Tim Steller has a worthwhile column
for anyone who wants to learn more about the twists and turns of what he calls this "mean and ugly" TUSD board race. There's lots worth discussing in the column, but I want to focus on a short quote from Mark Stegeman where he kind-of denies wanting to close more schools, with one possible exception.
“I have said repeatedly, for several years, that closures are not on my agenda, with the possible exception of one high school, since we never reached the question of closing any of our 10 major high schools. It is also not on TUSD’s current agenda; it is a completely made-up issue.”
So, according to Stegeman, he has no closures on his "agenda." Interesting word, "agenda." It doesn't mean he's against more closures. It just means it's not foremost in his mind right now. Currently, he's not considering putting the issue on a TUSD board agenda. In the future? Who knows?
Except, he might seriously consider closing a high school, though since that's not on the "current agenda," it also shouldn't be talked about right now. He might bring it up soon, but not now.
He sums up by saying the whole closure thing "is a completely made-up issue.” The reason is, it's "not on TUSD's current agenda." Of course, board members are elected to four year terms, which means they'll be making decisions long after the "current agenda" is history, so their view on all issues related to the district, including school closures, is a real issue. But Stegeman doesn't want to discuss that right now.
I've written that I think Stegeman should be voted off the board because of his game-player's strategy of taking positions, not so much because he agrees with them, but more because he wants to create alliances to build a power base which will increase his influence in district decision making. His short quote in Steller's column with all its positions and half-positions is a good example. It allows Stegeman to argue that he's on anyone's side, depending on who he's talking to at the moment. If you're trying to figure out where Stegeman stands on the issue of school closures in the near or far term using this quote, you have your work cut out for you.
We have two other recent Stegeman statements which continue to confuse his stand on school closures, one from the candidate forum at Palo Verde High on October 4 and another in a statement he made online Oct. 10.
At the candidate forum, the question was, "Do you think there will be, or should be, any school closures in the next few years?" Though the question addressed future closures, Stegeman spent most of his answer talking about past closures, then only had time to say,
"I do not agree with the current agenda of closing more schools. I think, we closed twenty. That was a lot."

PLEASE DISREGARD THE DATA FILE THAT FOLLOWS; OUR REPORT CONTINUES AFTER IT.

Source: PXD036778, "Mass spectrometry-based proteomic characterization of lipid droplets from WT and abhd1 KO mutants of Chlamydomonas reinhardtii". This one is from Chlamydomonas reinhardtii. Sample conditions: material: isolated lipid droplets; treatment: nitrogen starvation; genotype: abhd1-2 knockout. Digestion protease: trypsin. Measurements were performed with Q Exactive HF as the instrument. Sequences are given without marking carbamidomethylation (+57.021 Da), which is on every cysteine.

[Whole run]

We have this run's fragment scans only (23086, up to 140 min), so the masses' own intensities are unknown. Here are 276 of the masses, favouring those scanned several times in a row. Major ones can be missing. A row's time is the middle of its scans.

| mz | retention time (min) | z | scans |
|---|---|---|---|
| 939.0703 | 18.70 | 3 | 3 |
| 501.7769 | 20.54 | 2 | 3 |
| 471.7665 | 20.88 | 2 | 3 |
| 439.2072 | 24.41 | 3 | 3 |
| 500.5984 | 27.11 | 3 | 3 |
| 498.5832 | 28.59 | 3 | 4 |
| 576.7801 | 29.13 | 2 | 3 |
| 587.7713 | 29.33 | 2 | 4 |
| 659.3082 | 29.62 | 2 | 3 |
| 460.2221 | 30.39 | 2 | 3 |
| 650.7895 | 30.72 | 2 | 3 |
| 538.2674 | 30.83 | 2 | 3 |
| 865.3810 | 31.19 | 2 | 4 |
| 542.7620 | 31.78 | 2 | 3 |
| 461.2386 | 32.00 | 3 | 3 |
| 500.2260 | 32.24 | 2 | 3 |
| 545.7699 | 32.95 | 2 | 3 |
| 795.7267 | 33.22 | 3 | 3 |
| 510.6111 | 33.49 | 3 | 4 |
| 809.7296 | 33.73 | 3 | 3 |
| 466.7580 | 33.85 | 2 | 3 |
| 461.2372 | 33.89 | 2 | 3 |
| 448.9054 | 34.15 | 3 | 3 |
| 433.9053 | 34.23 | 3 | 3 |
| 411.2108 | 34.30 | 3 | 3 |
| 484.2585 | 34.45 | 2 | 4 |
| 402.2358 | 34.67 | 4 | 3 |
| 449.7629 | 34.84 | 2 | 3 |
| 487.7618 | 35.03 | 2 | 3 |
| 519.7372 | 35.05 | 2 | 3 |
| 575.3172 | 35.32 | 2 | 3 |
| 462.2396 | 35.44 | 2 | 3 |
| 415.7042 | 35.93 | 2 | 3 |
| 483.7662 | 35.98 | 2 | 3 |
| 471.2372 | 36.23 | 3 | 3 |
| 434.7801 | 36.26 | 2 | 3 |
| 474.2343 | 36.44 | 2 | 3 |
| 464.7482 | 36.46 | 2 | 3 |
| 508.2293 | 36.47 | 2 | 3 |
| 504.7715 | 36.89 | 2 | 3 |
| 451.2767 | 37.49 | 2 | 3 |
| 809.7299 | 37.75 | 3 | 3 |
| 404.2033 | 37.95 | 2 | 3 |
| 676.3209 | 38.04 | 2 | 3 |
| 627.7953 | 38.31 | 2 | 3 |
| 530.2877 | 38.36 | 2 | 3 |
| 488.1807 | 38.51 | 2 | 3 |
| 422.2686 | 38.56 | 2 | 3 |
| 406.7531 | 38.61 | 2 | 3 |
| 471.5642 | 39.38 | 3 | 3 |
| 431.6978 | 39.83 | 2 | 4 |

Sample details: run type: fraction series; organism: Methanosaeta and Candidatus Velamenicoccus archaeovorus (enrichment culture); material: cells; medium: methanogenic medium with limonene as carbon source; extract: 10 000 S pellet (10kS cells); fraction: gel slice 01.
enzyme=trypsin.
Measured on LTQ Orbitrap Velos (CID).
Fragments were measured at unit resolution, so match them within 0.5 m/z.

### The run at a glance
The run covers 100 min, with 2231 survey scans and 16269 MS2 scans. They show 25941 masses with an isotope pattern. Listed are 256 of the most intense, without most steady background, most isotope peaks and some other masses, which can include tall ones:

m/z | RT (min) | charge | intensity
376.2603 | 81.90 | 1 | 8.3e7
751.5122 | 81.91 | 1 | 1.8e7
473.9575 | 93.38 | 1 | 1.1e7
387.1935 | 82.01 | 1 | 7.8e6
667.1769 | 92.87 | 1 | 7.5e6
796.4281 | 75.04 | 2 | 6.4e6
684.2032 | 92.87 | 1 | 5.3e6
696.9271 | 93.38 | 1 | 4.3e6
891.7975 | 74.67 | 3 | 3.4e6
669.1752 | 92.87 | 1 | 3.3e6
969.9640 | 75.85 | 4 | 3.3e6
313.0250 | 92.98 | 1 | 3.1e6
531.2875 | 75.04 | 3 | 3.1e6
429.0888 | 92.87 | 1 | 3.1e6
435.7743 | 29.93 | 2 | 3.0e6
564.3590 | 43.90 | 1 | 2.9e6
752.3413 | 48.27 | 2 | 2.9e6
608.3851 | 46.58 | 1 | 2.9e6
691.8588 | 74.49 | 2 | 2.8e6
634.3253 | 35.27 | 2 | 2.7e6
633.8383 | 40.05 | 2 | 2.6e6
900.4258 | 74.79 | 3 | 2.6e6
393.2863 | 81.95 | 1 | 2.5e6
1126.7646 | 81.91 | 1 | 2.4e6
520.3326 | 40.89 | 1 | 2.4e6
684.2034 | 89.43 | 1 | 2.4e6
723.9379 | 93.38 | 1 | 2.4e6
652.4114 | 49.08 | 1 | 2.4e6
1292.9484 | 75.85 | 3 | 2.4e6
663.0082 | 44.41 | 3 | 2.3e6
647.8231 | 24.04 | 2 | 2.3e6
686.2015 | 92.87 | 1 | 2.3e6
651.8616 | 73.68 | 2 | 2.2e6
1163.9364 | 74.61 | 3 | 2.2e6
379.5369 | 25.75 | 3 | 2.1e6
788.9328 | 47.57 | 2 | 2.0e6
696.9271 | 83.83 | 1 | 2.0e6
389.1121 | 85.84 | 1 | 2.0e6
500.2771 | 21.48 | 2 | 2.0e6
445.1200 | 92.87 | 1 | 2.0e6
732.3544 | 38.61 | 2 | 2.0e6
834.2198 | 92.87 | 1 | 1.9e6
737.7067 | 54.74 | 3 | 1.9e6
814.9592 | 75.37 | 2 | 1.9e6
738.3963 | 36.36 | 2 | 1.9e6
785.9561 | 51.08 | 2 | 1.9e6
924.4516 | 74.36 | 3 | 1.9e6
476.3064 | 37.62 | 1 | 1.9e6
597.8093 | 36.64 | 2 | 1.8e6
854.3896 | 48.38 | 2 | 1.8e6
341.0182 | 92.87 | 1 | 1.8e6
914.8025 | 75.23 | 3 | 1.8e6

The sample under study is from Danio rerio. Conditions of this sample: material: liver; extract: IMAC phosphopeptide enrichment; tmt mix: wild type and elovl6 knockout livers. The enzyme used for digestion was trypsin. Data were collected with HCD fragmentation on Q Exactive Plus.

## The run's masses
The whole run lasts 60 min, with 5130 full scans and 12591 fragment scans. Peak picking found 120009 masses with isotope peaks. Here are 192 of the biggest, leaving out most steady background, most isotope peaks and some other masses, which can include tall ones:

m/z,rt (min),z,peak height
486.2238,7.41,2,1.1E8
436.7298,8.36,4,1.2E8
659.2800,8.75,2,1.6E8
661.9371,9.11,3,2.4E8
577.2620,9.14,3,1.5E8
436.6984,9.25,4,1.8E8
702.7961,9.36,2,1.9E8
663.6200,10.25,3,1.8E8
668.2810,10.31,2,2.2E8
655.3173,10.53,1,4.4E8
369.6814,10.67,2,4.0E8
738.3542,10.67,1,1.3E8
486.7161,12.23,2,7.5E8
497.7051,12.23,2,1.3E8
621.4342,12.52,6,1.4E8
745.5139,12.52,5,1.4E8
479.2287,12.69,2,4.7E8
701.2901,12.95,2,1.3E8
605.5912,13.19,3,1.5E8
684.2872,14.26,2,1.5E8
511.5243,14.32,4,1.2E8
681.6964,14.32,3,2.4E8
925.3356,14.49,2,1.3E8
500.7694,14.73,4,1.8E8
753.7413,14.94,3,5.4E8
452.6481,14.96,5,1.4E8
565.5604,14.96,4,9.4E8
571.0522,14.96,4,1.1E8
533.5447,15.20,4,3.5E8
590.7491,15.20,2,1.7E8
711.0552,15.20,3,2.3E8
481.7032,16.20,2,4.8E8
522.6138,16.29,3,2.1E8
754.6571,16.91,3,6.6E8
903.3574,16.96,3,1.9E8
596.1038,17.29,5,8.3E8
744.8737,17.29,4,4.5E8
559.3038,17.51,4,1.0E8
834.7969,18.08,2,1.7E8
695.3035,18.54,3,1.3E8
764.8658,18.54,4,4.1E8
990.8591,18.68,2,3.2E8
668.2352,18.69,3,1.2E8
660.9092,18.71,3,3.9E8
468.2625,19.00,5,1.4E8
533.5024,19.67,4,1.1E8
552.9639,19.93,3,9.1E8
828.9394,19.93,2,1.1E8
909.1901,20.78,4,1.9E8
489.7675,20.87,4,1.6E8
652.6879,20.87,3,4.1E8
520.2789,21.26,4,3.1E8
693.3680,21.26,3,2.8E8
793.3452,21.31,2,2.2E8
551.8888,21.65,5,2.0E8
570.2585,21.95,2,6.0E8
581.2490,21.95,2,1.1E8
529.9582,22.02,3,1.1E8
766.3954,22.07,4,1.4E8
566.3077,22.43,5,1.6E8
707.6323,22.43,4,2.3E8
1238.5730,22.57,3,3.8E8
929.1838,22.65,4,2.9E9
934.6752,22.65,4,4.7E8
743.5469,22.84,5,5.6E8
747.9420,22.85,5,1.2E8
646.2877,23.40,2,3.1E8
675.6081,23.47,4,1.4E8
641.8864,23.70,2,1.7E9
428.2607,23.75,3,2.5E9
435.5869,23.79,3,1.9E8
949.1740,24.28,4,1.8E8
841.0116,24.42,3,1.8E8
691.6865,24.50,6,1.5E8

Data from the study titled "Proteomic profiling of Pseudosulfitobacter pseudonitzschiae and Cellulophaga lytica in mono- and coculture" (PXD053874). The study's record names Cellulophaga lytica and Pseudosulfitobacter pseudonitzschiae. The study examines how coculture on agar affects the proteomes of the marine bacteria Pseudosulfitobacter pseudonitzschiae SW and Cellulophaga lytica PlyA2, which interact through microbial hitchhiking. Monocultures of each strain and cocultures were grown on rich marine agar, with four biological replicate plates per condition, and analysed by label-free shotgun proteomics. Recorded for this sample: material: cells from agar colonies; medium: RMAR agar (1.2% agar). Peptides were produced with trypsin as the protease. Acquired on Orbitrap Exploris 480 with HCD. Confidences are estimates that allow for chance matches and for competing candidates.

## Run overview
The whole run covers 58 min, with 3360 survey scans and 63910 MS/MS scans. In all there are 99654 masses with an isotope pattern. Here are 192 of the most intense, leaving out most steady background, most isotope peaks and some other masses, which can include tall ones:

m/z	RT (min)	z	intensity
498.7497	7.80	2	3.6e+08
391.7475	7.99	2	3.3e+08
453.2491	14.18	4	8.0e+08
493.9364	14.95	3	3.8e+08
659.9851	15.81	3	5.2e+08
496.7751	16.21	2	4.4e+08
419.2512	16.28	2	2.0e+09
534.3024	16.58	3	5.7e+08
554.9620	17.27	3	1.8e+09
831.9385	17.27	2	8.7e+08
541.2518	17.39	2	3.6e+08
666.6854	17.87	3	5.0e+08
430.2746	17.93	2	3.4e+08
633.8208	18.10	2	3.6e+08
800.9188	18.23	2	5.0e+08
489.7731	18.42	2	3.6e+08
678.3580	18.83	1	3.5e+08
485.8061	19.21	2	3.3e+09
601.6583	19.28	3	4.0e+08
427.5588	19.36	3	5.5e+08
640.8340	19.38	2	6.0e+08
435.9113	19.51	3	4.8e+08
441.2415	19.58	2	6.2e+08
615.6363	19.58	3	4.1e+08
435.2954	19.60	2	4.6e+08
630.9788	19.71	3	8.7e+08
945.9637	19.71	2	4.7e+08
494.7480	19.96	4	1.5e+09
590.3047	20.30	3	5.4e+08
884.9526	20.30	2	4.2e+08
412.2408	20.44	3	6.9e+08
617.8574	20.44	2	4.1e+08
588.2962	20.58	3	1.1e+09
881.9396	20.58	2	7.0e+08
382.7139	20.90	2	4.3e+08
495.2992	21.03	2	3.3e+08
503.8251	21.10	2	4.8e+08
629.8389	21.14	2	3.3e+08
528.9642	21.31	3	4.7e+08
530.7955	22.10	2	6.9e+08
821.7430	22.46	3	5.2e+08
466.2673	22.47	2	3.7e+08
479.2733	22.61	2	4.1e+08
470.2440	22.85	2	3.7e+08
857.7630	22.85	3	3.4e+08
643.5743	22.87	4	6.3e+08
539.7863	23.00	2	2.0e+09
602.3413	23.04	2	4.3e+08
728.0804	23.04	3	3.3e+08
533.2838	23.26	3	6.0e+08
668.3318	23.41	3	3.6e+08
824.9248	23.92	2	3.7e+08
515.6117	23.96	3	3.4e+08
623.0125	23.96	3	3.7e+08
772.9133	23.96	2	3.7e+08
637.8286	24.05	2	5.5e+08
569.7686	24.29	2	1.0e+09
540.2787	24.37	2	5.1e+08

In Steller's column, Stegeman said school closings are "not on TUSD's agenda." At the forum he talks about "the current agenda of closing more schools." It sounds like a contradiction, though, to be fair, when words come tumbling out of your mouth in answer to a question, they don't always express exactly what you mean to say.
So let's look at an online statement Stegeman
wrote on the subject of school closures which was posted a week after the forum, where he had plenty of time to make sure what he wrote reflected his views. He begins by talking about the district's history of closures, then has a three paragraph section subtitled, "Closures going forward."
When people ask about school closures, my answer is always the same: we have closed 20 schools since I joined the board, which means that we have already picked the low-hanging fruit. Isolated further closures may make sense, but that is not on anyone’s current agenda and is far down the list of pressing issues facing TUSD. In 2009 it was a pressing issue, but not now.
The one exception, as I have said for years, lies in the ten major high schools. The previous closure rounds excluded the major high schools, and Pedicone left before we did any serious analysis of that part. High school enrollment has held up fairly well, which argues against closure, but it makes sense to study the potential costs and benefits of high school consolidation.
People often ask about closing Sabino High School, because of its relatively small enrollment. The problem with closing Sabino is that almost all of its students would end up outside of TUSD. The revenue loss would be so great that the closure makes no sense. Sabino is not, from my viewpoint, a closure candidate.
Here's the same mixed agenda one more time. We closed 20 schools on my watch, Stegeman writes, so more closures aren't on the district's current agenda. However, he could be for closing more schools in the future, but let's not talk about that right now, since it's not a pressing issue. But then again, we should be looking at the possibility of closing high schools in the nearer future.
Then comes an entire paragraph devoted to the reason he wouldn't consider closing one school, Sabino High. Why devote an entire paragraph to one school in a general discussion about school closures? Maybe it's just for completeness. Or maybe it's because Sabino has a majority of Anglo students and is in a reasonably affluent area where the voters tend to stay informed and show up at the polls, and Stegeman wants to assure them that he wouldn't put their school on the chopping block. I'll let the reader decide which interpretation, completeness or game playing, makes more sense.
So, is Stegeman for closing more schools or not? The jury is out, which is just how Stegeman likes it.